The Court ultimately held that Murphy's probation condition did not improperly impinge on his Fifth Amendment rights because it did not require him “to choose between making incriminating statements and jeopardizing his conditional liberty by remaining silent.”12 Instead, the probation condition merely required Murphy to speak truthfully about matters relevant to his probationary status. Because the probation condition was silent about Murphy's freedom to choose not to answer particular questions and “contained no suggestion that his probation was conditional on his waiving his Fifth Amendment privilege,” it did nothing more than proscribe lies. The probation condition did not require Murphy to speak if speaking would incriminate him, but, if he did speak, he could be punished for lying.
Appellant, like Murphy, may have his probation revoked for telling lies to a polygrapher.13 But he may not be revoked (or otherwise punished) for invoking his right against self-incrimination if there is any reasonable possibility that the answers to any questions posed by a polygrapher could be used in a future criminal prosecution against him.14 The State may not force appellant to choose between incriminating himself and losing his probationary status by remaining silent. However, as the majority correctly concludes, appellant has lost the Fifth Amendment privilege for the injury-to-a-child offense for which he has been placed on deferred-adjudication probation and for the specific counts to which jeopardy attached at the time of his guilty plea. For those discrete and specific offenses, he must answer. But if the State wishes to compel the answers to any questions that could show both a probation violation and a new criminal offense, the State must provide use immunity before compelling any answer.15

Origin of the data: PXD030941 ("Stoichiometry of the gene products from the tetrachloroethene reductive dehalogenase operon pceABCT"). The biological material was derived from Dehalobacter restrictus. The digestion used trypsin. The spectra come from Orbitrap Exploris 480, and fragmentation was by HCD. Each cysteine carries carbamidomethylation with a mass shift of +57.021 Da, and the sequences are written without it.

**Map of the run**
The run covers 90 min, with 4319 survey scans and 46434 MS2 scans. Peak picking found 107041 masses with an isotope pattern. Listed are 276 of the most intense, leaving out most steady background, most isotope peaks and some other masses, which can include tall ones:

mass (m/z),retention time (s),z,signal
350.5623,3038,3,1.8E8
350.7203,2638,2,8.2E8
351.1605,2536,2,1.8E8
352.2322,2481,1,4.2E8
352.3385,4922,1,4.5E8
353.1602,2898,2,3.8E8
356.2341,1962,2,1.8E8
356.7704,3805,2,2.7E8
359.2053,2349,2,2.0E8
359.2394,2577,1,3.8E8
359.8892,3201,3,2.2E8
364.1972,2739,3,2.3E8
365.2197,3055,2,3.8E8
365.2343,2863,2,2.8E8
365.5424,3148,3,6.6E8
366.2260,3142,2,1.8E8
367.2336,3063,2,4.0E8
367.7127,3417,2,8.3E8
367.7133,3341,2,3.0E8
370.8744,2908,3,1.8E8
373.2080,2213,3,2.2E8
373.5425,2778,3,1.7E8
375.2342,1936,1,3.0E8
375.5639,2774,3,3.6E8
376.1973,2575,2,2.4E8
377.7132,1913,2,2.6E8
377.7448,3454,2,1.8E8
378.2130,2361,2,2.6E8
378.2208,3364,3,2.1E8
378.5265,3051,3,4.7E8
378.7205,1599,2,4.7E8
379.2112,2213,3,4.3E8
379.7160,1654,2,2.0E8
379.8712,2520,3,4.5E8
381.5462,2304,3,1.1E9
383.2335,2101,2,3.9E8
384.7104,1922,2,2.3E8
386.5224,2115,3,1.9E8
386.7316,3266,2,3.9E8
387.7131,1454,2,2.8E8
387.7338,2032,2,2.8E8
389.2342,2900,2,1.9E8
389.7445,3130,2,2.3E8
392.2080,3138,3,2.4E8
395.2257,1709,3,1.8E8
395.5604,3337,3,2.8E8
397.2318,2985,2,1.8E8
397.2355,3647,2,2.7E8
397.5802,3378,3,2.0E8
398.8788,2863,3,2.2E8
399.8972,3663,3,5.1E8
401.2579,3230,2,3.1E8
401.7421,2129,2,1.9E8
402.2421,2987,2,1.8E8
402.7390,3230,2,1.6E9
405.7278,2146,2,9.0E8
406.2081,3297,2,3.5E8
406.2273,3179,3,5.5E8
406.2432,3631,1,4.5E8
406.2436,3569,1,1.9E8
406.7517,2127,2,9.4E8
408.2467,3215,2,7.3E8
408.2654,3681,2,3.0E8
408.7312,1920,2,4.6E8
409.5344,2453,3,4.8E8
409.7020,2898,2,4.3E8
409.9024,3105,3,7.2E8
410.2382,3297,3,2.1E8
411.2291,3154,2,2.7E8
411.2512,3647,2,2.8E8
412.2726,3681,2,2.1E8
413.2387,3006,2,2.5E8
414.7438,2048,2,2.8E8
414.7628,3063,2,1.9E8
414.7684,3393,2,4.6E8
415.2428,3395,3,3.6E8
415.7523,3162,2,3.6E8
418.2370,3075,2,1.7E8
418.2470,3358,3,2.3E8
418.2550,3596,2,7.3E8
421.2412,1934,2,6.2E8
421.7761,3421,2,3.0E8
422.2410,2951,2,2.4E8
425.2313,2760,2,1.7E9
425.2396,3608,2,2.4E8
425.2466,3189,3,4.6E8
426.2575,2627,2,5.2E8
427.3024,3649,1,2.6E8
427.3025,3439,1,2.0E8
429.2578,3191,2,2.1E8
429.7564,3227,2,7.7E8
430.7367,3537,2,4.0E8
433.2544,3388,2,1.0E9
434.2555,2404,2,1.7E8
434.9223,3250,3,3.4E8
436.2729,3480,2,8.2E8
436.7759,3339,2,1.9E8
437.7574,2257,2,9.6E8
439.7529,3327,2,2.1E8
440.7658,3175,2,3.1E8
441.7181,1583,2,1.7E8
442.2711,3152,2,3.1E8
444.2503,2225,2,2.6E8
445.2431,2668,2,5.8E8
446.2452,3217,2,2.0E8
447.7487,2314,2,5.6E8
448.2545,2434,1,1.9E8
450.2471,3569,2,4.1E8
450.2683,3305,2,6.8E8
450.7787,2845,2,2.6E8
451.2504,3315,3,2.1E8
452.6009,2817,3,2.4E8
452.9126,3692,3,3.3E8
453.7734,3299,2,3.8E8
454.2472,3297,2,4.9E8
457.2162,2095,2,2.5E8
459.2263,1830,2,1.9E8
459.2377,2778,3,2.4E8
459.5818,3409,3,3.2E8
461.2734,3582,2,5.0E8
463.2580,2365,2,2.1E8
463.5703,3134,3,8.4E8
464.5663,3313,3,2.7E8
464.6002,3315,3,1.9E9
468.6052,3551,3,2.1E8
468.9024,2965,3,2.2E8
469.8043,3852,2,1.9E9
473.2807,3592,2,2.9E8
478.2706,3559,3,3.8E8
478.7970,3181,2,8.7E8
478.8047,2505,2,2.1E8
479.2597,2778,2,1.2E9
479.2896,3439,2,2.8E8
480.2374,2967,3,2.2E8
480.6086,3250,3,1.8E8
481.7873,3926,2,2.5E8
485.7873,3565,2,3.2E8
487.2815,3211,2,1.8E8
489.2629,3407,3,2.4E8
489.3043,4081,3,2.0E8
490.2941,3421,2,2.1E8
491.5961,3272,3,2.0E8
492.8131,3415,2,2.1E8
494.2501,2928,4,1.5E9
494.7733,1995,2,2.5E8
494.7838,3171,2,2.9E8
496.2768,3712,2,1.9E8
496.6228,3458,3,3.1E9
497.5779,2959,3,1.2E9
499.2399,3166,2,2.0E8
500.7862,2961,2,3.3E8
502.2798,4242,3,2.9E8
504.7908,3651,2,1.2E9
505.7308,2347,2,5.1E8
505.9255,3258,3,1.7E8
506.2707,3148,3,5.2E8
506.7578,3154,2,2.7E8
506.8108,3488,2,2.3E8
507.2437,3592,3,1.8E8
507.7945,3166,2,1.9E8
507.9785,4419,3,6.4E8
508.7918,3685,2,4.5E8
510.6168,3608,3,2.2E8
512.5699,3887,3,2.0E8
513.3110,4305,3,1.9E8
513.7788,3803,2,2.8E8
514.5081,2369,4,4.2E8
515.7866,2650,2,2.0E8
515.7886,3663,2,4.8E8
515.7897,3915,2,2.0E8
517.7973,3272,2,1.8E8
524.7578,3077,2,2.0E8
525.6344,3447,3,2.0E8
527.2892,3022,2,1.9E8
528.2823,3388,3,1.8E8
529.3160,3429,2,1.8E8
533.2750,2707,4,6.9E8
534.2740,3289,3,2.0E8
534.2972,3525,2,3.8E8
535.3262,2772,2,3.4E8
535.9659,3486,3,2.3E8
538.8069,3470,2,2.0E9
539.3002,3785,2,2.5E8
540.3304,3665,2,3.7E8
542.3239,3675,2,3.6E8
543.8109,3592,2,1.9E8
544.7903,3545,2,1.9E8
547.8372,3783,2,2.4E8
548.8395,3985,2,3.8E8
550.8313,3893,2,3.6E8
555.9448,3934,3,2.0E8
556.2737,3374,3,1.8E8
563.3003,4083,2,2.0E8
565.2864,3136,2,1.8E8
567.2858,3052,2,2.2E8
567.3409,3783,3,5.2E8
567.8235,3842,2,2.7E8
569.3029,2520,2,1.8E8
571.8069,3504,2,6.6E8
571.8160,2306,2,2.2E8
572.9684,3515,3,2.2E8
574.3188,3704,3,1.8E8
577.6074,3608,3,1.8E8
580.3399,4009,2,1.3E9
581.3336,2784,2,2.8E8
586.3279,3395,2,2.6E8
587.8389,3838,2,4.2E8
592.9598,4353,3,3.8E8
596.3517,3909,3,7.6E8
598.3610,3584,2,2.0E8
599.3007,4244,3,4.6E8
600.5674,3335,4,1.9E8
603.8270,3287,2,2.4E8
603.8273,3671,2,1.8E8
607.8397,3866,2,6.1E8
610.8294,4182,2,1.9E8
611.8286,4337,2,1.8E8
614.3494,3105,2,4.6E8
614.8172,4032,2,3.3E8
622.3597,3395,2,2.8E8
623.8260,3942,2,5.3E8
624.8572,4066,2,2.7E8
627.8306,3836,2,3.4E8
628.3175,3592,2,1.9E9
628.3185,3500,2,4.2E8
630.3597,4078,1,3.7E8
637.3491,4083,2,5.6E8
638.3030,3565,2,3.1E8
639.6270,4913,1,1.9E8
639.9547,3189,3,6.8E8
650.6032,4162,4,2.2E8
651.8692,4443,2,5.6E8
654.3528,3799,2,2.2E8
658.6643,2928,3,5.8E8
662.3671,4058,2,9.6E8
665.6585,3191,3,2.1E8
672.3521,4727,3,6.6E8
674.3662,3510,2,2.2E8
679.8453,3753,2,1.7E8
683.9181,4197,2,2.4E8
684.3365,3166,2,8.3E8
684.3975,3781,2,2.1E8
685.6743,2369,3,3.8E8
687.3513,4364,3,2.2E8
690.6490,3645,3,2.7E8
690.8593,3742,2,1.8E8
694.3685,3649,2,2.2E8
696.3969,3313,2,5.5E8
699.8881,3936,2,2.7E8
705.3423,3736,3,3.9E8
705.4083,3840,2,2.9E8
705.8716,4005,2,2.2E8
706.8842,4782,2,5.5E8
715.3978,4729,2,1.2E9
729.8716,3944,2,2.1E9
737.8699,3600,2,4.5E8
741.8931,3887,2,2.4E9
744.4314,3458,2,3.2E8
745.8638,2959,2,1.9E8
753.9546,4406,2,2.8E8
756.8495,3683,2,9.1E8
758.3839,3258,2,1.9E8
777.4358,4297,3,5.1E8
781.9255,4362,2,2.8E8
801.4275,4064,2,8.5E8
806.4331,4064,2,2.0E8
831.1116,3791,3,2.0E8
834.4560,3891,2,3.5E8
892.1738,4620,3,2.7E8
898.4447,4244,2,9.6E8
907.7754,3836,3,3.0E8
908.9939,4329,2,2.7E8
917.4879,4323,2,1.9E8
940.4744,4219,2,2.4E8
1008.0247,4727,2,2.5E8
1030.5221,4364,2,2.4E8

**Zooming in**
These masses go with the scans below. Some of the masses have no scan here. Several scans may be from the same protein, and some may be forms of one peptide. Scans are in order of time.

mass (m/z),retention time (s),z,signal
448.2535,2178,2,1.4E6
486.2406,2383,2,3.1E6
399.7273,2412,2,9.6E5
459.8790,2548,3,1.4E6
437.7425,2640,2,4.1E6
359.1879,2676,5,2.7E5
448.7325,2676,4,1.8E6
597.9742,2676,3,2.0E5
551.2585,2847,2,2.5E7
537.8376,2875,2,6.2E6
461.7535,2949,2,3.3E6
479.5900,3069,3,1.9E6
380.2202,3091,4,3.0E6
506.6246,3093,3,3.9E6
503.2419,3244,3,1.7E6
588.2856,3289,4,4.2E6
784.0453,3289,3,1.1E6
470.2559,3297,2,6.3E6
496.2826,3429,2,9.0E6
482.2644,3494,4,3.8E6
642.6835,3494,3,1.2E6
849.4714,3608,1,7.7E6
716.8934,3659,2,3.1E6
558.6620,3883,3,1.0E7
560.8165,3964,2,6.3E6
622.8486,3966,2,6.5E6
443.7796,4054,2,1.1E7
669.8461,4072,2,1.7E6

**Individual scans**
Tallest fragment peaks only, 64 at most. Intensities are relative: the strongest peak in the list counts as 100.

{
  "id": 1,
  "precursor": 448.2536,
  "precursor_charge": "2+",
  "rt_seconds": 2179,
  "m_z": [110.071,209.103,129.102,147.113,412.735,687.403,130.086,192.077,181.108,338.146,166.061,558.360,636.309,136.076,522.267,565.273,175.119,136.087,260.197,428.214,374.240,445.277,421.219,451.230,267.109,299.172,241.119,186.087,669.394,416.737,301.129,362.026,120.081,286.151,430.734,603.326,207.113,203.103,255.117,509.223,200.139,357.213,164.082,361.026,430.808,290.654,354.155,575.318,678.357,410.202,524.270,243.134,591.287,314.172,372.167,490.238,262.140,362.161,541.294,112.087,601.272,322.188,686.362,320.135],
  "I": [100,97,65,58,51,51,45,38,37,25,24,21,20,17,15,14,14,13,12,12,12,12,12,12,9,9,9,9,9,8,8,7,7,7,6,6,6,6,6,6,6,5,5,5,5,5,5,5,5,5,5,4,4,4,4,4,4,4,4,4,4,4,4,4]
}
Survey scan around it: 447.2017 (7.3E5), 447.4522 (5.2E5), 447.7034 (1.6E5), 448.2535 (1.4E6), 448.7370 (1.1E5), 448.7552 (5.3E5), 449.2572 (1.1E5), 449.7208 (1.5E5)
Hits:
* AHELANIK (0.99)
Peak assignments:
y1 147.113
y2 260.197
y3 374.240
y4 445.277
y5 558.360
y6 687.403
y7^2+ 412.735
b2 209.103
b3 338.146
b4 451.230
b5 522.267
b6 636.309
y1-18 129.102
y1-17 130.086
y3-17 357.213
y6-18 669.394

The court of appeals suggested that the State had promised use immunity concerning any facts relating to the dismissed counts.16 The State denies that it has done so,17 and neither trial nor appellate courts may unilaterally grant use immunity.18 Thus, appellant may invoke his right against self-incrimination for any “facts” relating to the alleged victim except the very precise acts that allegedly occurred on the one specified date. Any other question could pose a realistic threat of incrimination.19
With these comments, I join the court's opinion.20
1. Count one alleged penetration of the child's sexual organ, count two alleged penetration of her anus, count three alleged touching of her sexual organ, and count four alleged touching of her anus. All of the offenses were alleged to have occurred on or about July 14th, 2004. The original indictment was filed in the clerk's office on September 21, 2004. The hand-written addition, count five, is dated February 26, 2008, the same date that appears on the “unadjudicated judgment.”
2. Also, he was prohibited, among other things, from visiting sex-related businesses, internet pornography sites, social-media sites, or prostitutes, from consumption of alcohol, and from having any contact with three named persons. He was also subject to the restrictions that define child-safety zones. The court of appeals's opinion states the May 2008 modification required appellant to “[a]ssume responsibility of [h]is offense․” Dangelo, at 146. We do not find that phrase in any of the several probation orders.
3. “If Defendant does not participate in polygraph, bond is insufficient.” I C.R. 138, PD–770–11.
4. After appellant filed a motion challenging the trial court's arrest warrant in the court of appeals, the trial court released appellant on a highly restrictive bond.
5. The four questions which appellant refused to answer are: Since you have been on probation, have you: 1) violated any of the conditions?; 2) had sexual contact with any persons younger than seventeen?; 3) tried to isolate any child for sexual purposes?; and 4) intentionally committed any sexual crimes? Dangelo, 339 S.W.3d at 147 and 151–52.
1. Ex parte Dangelo, 339 S.W.3d 143, 154 (Tex.App.Fort Worth 2010) (op. on reh'g).